My grandmother had a stroke on a Friday.
I know that because I know she held court the night before and went to bed like normal. She was a judge, you see, bringing justice to the fine people in the Town of Ulysses.
That Thursday was a crazy one, as Thursdays could be, as they were my errand day. Many Thursdays, after grocery shopping, I drove the 11 or so miles to her house to hang out and have lunch. Not that Thursday, though, because we had the electric and gas company out to give us a digital meter. For some reason I was required to be here, even though it meant they had to shut off our power AND water. So here I was, unloading my groceries while my 18-month old happily ate lunch, and I recounted the events of the meter switch to my grandmother over the phone. And I kept going over to the damn sink to wash my hands. No water!
“You don’t realize how hard it is to live without water until you don’t have it! I keep going over to the sink to wash my hands,” I said.
“Oh I know it! Uh oh, I have another call. It looks like Tom, I need to talk to him before court tonight.” Tom is the Chief of Police.
“Okay, I’ll talk to you tomorrow. Love you gram!”
“Love you too honey girl.”
And that was that. The last words we ever spoke to each other.
And so now here I am, four (FOUR?!) years later, finally emerging from the dark. And I didn’t think I could write about this, because it was too painful, too much. And I’m just not that kind of blogger. And UGH, all these people posting what they are thankful for on Facebook and on their blogs. Give me a break!
“I DON’T CARE, GET IT?! NOVEMBER SUCKS FOR MY FAMILY! IN FACT THE HOLIDAYS SUCK FOR MOST PEOPLE, PROBABLY YOU TOO SO STOP FAKING IT!”
Wow. I need to move past this.
So I’m trying to see how my pain can be turned into joy and thankfulness. A lesson for me and maybe others. I KNOW that my Gram doesn’t want us to dwell in this terrible place. She wants us to live on for her – for US! If we can’t, then she will think she did not do a good job with us. So this year I am thankful for all the lessons she taught me, and I’m finally ready to share them. Here are a few, in no particular order.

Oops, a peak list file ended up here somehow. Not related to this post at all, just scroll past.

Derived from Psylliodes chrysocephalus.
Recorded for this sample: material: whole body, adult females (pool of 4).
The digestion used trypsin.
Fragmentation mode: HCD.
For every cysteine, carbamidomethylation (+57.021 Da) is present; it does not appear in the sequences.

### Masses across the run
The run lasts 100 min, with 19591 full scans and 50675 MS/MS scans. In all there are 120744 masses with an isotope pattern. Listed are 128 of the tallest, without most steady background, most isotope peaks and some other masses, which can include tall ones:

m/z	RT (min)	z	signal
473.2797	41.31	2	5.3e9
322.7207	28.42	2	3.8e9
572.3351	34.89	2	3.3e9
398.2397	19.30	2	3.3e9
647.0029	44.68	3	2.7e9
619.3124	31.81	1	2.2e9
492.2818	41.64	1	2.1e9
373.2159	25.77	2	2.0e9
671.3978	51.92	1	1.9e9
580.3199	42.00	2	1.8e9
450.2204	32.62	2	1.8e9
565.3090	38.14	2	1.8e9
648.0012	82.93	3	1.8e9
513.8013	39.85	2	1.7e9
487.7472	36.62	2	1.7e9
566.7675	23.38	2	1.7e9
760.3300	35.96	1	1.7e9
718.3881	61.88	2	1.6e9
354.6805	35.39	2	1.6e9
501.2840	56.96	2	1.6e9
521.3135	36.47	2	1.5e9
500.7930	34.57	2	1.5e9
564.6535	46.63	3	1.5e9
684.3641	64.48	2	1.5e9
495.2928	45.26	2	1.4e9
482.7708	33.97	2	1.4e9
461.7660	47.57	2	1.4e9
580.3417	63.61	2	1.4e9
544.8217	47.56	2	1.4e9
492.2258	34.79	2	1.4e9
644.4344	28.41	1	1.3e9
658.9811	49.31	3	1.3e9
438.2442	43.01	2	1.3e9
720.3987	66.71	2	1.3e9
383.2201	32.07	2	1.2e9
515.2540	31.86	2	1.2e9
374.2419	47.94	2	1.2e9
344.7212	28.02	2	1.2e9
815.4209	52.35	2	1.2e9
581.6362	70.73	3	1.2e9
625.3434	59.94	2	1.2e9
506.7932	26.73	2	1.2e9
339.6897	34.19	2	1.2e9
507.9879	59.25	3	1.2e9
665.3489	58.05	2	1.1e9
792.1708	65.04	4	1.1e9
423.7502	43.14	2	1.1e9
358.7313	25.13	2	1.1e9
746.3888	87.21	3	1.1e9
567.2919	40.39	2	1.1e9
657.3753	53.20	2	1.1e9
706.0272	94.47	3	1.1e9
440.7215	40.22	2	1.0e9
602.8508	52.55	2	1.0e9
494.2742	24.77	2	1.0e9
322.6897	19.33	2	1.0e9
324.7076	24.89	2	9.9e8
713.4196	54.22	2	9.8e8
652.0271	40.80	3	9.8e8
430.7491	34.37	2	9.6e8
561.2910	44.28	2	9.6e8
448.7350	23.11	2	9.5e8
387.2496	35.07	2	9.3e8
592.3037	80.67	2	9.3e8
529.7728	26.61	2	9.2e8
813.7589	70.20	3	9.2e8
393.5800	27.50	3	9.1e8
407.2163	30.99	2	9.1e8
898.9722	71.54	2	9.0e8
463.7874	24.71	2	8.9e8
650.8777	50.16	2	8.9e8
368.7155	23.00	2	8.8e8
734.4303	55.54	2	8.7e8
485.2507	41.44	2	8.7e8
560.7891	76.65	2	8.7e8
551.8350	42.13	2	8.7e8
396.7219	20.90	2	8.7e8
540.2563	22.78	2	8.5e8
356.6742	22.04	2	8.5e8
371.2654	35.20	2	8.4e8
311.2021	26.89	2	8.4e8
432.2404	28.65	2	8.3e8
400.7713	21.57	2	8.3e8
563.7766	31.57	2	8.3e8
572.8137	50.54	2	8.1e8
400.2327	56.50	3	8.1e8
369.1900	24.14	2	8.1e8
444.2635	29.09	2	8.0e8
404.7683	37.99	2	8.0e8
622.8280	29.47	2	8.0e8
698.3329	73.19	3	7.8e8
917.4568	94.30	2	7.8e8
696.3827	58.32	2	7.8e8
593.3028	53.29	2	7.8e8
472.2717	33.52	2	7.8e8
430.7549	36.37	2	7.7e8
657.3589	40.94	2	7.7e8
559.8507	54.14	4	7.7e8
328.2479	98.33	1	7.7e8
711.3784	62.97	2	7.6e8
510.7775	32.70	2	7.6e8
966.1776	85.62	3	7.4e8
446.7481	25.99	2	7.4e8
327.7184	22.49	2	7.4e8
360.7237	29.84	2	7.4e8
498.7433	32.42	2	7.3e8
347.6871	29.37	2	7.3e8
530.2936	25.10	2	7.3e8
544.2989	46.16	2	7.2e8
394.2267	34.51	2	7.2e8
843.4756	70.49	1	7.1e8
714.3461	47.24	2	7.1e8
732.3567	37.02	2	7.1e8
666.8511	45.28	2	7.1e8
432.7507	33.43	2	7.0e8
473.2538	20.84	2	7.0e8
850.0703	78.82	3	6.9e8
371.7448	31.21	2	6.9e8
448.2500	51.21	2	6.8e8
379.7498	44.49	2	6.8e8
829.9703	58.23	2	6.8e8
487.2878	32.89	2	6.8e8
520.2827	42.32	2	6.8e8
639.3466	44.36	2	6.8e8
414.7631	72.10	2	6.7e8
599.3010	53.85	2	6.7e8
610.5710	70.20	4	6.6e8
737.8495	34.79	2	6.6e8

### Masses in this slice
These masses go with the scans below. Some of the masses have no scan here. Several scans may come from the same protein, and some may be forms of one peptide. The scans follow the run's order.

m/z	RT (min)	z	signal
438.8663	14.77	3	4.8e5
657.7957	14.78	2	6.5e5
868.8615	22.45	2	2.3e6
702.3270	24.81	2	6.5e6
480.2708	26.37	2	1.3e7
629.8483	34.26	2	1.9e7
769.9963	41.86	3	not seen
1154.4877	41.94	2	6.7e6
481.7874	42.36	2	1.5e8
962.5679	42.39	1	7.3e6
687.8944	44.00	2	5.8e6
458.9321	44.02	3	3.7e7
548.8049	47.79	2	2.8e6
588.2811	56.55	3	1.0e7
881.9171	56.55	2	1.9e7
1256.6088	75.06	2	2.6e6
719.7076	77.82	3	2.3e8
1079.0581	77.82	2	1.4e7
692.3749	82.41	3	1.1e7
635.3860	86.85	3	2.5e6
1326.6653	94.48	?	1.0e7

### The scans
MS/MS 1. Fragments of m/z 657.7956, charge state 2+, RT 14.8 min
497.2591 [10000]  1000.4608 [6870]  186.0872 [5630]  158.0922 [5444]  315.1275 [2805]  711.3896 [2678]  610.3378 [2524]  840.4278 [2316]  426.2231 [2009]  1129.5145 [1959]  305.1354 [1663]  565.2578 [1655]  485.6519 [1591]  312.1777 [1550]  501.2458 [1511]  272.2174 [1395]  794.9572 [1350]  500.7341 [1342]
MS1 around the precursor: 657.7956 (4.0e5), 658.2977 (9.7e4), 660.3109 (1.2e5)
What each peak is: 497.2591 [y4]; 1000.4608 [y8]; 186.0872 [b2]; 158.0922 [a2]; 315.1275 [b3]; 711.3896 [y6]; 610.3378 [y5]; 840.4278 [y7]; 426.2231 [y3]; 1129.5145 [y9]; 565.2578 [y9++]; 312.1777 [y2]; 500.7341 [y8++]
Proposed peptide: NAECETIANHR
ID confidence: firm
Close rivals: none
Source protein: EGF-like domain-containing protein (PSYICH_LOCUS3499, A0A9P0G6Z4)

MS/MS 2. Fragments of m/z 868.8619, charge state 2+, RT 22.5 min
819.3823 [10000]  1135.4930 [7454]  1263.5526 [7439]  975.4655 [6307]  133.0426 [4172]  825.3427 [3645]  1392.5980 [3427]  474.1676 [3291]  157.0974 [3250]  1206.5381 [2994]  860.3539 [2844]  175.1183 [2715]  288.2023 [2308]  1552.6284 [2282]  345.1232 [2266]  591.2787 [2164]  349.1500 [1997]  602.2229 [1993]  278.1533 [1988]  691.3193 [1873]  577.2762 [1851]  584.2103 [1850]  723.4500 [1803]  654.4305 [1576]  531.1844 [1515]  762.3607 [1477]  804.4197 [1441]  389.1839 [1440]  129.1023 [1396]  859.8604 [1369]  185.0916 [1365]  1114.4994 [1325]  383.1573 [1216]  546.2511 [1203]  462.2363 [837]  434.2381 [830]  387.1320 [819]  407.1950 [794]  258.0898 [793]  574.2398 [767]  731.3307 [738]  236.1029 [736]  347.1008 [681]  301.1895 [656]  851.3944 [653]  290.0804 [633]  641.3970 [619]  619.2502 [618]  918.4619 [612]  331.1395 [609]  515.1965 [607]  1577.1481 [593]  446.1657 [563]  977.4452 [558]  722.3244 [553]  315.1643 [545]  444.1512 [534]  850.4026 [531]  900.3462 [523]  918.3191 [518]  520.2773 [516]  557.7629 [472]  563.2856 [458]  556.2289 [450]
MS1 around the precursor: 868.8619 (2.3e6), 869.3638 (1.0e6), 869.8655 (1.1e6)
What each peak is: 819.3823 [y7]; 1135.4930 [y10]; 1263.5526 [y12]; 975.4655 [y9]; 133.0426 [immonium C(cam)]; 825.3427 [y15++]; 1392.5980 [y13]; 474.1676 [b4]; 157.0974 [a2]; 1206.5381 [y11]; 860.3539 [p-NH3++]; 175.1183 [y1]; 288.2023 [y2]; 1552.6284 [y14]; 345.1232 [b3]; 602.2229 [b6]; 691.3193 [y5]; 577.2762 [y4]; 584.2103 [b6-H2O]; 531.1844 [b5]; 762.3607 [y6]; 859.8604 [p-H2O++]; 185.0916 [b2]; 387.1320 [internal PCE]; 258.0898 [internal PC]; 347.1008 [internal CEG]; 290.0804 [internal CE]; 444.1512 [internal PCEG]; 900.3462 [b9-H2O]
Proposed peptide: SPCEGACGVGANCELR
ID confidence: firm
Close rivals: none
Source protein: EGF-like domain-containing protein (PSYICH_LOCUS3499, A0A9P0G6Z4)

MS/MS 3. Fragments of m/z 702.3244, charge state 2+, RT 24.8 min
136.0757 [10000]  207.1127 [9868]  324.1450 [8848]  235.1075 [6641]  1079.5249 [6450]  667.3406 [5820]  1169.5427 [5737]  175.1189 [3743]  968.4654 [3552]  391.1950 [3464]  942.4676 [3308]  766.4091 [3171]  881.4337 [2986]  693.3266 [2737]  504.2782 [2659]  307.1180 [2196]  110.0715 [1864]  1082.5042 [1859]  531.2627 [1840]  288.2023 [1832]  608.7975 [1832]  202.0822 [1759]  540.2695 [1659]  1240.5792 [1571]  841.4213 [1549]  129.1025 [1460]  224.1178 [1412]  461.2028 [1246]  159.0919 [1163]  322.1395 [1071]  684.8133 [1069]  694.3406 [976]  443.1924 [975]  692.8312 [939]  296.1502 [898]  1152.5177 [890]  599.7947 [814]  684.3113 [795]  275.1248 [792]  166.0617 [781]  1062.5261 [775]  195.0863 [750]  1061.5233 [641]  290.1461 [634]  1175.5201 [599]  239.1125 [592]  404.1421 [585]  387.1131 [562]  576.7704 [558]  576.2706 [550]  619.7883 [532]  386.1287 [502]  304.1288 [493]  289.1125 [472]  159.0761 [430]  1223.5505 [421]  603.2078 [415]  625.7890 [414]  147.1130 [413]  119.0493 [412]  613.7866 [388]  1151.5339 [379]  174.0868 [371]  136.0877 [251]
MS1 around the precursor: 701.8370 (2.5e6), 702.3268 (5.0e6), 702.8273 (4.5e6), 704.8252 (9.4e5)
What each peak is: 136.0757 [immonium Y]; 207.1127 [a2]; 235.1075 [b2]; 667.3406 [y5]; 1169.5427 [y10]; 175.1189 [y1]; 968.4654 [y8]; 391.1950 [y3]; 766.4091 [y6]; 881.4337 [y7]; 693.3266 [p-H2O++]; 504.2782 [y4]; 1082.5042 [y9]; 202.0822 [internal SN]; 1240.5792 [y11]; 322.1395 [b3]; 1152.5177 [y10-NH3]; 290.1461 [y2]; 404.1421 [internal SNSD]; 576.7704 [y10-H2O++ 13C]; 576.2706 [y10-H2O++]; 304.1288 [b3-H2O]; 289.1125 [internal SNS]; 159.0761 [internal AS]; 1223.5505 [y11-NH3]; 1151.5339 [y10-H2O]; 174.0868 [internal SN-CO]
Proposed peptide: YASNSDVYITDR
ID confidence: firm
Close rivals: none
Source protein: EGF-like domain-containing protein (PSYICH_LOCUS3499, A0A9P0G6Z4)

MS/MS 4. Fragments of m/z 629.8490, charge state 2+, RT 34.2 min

You should always have your own money. There are a lot of reasons why. Mostly, you just should.
You can love people for a lot of reasons, and you should spread your love and offer what you have to those in need. You never know when you make the difference in someone’s life.
Maintain your integrity when you are mad/sad/hurt. Don’t act like a fool, and you will earn and keep the respect of those around you.
Be strong, even in your lowest moment. Stare adversity in the eye, hike up your big girl panties and get on with it. She was often telling me, “Get a grip girl!” And she was ALWAYS right.
It is okay to sacrifice for your family, as long as you don’t sacrifice too much of yourself, for you are the glue that holds it together.
In life and death she taught me that justice is subjective. Laws and justice are two different animals. Follow the law, question justice.
She taught me how to cook. First by watching Julia Child with me when I was a little girl, and then as I grew. She taught me how to prepare some of our favorite recipes, which I love to share and prepare for the rest of my family.
She taught me how to be a lady AND a woman. A lady minds her words and doesn’t smoke out on the street. A woman doesn’t let anyone push her around. Be both.
I’m learning to live without water.
“Gram, thank you for teaching me how to get through the drought.”
“You’re welcome honey girl.”